While the “Me Too Movement” has certainly spawned lawsuits and/or settlements addressing a victim’s right to civil redress, the “Me Too Movement” has also resulted in changes being made to the old procedures utilized by police officers when addressing allegations of sexual assault.
Specifically, on November 26, 2018, our New Jersey Attorney General Gurbir S. Grewel issued Enforcement Directive 2018-5 placing new reporting requirements and providing for new procedures applicable to police officers when they’re investigating sexual assault matters. Enforcement Directive 2018-5 seeks to provide New Jersey victims of sexual assault with additional protections and services including, but not limited to, the following:
- The requirement that all law enforcement agencies report alleged incidents of sexual assault within 24 hours of notice of the incident or receipt of the complaint to County prosecutors;
- Requiring that the alleged victim of sexual assault have the opportunity to consult with the prosecuting authority prior to the conclusion of any plea negotiations;
- Requiring that the prosecutor meet with and discuss the reasons for not pursuing sexual assault charges with the alleged victim before declining to bring charges;
- Requiring that the investigating agency advise the alleged victim of additional resources and options, including the availability of Sexual Assault Survivor Protection Act Orders; and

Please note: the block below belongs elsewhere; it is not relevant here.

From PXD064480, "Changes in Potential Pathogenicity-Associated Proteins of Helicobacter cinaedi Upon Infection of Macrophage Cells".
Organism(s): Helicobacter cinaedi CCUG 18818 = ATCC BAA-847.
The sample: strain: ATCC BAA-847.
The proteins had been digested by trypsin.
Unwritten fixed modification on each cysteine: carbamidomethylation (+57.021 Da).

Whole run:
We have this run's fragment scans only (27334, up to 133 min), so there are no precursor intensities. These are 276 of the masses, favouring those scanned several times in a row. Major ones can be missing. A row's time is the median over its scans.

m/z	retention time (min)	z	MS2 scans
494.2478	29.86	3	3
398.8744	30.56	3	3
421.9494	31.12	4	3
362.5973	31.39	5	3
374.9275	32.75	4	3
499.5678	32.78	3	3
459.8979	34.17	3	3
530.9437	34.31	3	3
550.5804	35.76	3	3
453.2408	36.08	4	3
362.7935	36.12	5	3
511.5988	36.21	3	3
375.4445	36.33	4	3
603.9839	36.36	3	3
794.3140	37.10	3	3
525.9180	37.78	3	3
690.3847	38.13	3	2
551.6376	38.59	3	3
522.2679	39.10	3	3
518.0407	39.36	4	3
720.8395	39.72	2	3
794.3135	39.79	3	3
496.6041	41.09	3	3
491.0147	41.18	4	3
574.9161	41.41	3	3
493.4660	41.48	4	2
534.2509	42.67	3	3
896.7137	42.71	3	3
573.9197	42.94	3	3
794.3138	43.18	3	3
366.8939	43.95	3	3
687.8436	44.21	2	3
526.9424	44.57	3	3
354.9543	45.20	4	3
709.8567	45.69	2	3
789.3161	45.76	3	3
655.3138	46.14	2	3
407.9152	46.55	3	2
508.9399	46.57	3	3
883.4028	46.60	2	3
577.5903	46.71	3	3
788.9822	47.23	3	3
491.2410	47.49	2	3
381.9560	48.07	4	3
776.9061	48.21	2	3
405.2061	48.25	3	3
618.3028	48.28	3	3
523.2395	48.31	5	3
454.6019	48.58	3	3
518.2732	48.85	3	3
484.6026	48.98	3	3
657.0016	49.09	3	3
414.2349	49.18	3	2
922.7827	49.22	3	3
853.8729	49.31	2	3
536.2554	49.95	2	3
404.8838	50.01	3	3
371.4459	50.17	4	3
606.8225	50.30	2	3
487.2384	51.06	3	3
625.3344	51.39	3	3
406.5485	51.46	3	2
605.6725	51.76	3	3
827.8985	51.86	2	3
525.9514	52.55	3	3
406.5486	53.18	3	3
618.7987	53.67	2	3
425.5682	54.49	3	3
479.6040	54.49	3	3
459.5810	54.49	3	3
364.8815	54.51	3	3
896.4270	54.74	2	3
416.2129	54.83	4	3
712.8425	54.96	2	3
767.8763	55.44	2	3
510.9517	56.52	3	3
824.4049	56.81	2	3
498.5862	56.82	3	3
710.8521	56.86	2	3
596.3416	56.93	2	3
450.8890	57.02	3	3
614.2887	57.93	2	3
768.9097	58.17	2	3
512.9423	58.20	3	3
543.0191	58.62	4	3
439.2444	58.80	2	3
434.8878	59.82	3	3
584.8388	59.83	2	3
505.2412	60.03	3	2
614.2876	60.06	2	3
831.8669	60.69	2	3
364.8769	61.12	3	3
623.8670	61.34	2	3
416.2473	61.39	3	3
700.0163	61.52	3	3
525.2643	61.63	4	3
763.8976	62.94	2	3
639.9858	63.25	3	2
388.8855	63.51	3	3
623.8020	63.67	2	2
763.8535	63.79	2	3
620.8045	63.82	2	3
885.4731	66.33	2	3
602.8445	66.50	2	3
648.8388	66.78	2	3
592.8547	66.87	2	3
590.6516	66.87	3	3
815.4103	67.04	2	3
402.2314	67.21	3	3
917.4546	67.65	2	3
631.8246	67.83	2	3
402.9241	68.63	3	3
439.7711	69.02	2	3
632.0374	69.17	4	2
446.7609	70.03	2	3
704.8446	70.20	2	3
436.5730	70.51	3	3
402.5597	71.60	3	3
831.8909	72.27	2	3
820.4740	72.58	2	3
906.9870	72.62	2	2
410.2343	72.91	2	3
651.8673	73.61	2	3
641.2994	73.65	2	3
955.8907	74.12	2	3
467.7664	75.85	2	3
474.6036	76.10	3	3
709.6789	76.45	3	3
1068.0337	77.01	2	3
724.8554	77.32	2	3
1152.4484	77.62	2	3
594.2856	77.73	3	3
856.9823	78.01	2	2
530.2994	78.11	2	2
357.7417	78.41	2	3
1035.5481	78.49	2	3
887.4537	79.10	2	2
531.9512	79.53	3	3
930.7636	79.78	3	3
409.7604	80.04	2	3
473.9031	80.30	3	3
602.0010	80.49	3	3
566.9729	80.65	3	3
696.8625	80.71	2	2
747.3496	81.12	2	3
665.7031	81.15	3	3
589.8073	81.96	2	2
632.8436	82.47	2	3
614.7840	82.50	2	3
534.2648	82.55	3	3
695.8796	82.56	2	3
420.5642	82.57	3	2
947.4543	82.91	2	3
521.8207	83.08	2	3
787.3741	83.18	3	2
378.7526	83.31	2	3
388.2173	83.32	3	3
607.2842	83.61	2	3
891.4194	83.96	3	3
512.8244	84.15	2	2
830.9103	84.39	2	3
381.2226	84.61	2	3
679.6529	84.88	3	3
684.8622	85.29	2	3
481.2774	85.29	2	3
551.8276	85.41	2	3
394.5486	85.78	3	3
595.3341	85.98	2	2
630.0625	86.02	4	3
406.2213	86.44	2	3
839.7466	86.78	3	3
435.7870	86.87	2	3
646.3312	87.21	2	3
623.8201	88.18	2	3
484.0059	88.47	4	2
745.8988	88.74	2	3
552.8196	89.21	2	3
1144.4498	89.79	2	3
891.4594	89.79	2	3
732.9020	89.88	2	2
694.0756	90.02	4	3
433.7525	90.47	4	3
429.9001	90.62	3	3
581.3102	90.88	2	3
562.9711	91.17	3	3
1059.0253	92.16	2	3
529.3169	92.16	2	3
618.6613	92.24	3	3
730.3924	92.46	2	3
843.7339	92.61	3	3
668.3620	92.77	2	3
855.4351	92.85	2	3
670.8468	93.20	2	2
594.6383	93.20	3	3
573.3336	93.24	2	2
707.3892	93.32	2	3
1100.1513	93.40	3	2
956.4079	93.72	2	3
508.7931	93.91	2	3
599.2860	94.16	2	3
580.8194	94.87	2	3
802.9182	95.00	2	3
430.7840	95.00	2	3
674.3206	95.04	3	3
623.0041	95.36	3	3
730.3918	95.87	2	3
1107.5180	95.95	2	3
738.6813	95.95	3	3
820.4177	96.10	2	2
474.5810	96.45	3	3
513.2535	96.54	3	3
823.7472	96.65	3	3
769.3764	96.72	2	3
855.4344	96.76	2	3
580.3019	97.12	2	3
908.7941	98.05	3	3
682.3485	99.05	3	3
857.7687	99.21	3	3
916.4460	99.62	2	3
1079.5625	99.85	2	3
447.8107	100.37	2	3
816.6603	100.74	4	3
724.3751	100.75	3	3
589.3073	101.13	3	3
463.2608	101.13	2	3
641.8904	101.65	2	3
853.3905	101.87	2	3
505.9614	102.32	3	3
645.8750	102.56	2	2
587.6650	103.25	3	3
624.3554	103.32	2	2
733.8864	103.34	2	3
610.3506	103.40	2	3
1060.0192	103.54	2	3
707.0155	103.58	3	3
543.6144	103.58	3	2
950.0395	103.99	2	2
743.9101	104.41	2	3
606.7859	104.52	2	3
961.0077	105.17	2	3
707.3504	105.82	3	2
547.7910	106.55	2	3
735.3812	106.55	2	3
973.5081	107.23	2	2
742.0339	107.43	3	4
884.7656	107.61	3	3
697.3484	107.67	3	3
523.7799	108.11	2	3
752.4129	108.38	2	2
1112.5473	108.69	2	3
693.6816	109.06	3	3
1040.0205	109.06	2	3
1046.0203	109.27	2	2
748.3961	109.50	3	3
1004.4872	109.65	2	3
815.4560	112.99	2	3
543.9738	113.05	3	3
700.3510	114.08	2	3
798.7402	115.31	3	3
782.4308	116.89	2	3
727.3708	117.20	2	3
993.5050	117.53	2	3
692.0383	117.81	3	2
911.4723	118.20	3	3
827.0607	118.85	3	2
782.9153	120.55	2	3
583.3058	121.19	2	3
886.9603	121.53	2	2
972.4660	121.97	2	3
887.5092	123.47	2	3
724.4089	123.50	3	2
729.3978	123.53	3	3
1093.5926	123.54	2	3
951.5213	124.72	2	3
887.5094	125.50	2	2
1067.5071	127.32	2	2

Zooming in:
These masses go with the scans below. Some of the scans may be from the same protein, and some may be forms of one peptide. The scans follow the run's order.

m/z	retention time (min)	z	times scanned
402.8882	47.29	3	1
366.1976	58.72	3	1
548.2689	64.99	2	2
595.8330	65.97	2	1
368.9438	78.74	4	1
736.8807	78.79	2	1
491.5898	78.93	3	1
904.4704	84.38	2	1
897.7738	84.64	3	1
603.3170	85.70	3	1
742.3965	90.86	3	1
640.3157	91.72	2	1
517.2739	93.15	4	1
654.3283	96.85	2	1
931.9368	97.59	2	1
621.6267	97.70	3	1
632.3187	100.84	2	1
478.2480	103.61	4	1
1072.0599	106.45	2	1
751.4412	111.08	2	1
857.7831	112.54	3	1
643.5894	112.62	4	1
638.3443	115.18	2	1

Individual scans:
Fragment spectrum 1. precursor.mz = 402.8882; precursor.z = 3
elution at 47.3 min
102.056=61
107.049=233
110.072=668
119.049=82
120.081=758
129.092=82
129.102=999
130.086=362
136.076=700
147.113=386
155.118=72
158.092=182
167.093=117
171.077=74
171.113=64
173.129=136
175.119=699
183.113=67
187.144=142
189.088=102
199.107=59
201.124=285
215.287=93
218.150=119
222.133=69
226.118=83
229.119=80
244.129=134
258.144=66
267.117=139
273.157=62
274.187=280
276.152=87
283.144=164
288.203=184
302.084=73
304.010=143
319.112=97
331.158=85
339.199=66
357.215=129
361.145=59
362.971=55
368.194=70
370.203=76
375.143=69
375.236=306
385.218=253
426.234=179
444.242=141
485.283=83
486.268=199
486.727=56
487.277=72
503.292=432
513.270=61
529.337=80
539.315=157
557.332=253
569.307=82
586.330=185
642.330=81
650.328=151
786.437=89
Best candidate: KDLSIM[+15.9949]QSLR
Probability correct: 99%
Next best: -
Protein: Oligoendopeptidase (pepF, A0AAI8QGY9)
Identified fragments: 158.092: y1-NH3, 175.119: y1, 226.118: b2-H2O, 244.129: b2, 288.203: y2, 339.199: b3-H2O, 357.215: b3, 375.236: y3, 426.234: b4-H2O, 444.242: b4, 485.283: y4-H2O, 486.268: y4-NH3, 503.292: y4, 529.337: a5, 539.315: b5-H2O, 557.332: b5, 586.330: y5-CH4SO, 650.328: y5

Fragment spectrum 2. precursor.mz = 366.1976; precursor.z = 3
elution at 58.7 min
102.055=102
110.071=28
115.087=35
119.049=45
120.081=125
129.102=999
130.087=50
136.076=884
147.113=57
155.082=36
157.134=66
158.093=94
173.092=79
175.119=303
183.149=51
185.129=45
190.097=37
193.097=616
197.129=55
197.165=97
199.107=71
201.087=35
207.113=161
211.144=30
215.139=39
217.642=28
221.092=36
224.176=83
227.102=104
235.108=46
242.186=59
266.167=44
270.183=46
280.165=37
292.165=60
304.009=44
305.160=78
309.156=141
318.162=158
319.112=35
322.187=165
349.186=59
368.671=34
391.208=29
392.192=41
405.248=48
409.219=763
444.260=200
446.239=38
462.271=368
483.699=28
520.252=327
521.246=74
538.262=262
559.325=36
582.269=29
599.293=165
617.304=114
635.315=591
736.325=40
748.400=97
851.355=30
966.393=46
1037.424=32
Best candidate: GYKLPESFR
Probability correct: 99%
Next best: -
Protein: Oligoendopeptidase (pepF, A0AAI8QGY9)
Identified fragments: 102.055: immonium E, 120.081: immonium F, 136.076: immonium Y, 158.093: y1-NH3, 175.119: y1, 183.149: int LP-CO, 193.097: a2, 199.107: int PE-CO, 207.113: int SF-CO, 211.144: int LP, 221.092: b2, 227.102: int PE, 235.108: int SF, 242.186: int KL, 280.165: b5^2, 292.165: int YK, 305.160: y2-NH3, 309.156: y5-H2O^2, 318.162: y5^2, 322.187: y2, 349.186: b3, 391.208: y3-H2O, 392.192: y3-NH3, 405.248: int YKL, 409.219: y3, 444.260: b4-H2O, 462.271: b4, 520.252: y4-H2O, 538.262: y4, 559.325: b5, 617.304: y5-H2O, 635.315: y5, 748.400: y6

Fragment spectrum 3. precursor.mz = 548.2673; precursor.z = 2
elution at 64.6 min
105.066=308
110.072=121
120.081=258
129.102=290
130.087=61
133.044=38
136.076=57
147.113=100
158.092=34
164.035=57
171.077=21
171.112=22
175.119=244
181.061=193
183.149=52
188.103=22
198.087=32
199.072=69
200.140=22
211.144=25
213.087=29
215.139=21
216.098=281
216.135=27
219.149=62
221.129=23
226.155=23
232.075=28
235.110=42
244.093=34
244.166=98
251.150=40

- Requiring that all final dispositions of sexual assault investigations be reviewed and approved by a supervisor within the “special victim’s unit” and/or “juvenile unit” of the Office of the County prosecutor before completion of the case.
On November 26, 2018, our New Jersey Attorney General also issued the Third Edition of the Attorney General Standard for Providing Services to Victims of Sexual Assault (hereinafter “Third Edition”) which will now require that all police officers in New Jersey take a three-hour course entitled “Police Response: Sexual Assault Investigations.” This Third Edition utilizes a victim-centered approach while providing updated standards to 1) ensure that the victim’s safety is the top priority, 2) respect the integrity, choices, and autonomy of each victim. 3) protect the victim’s privacy and confidential information; 4) identify and respond to obstacles victims may face when seeking help, and 5) recognize the importance of victim feedback in improving responses to sexual assault.
The articles on this blog are for informative purposes only and are no substitute for legal advice or an attorney/client relationship. If you are seeking legal advice, please contact our law firm directly.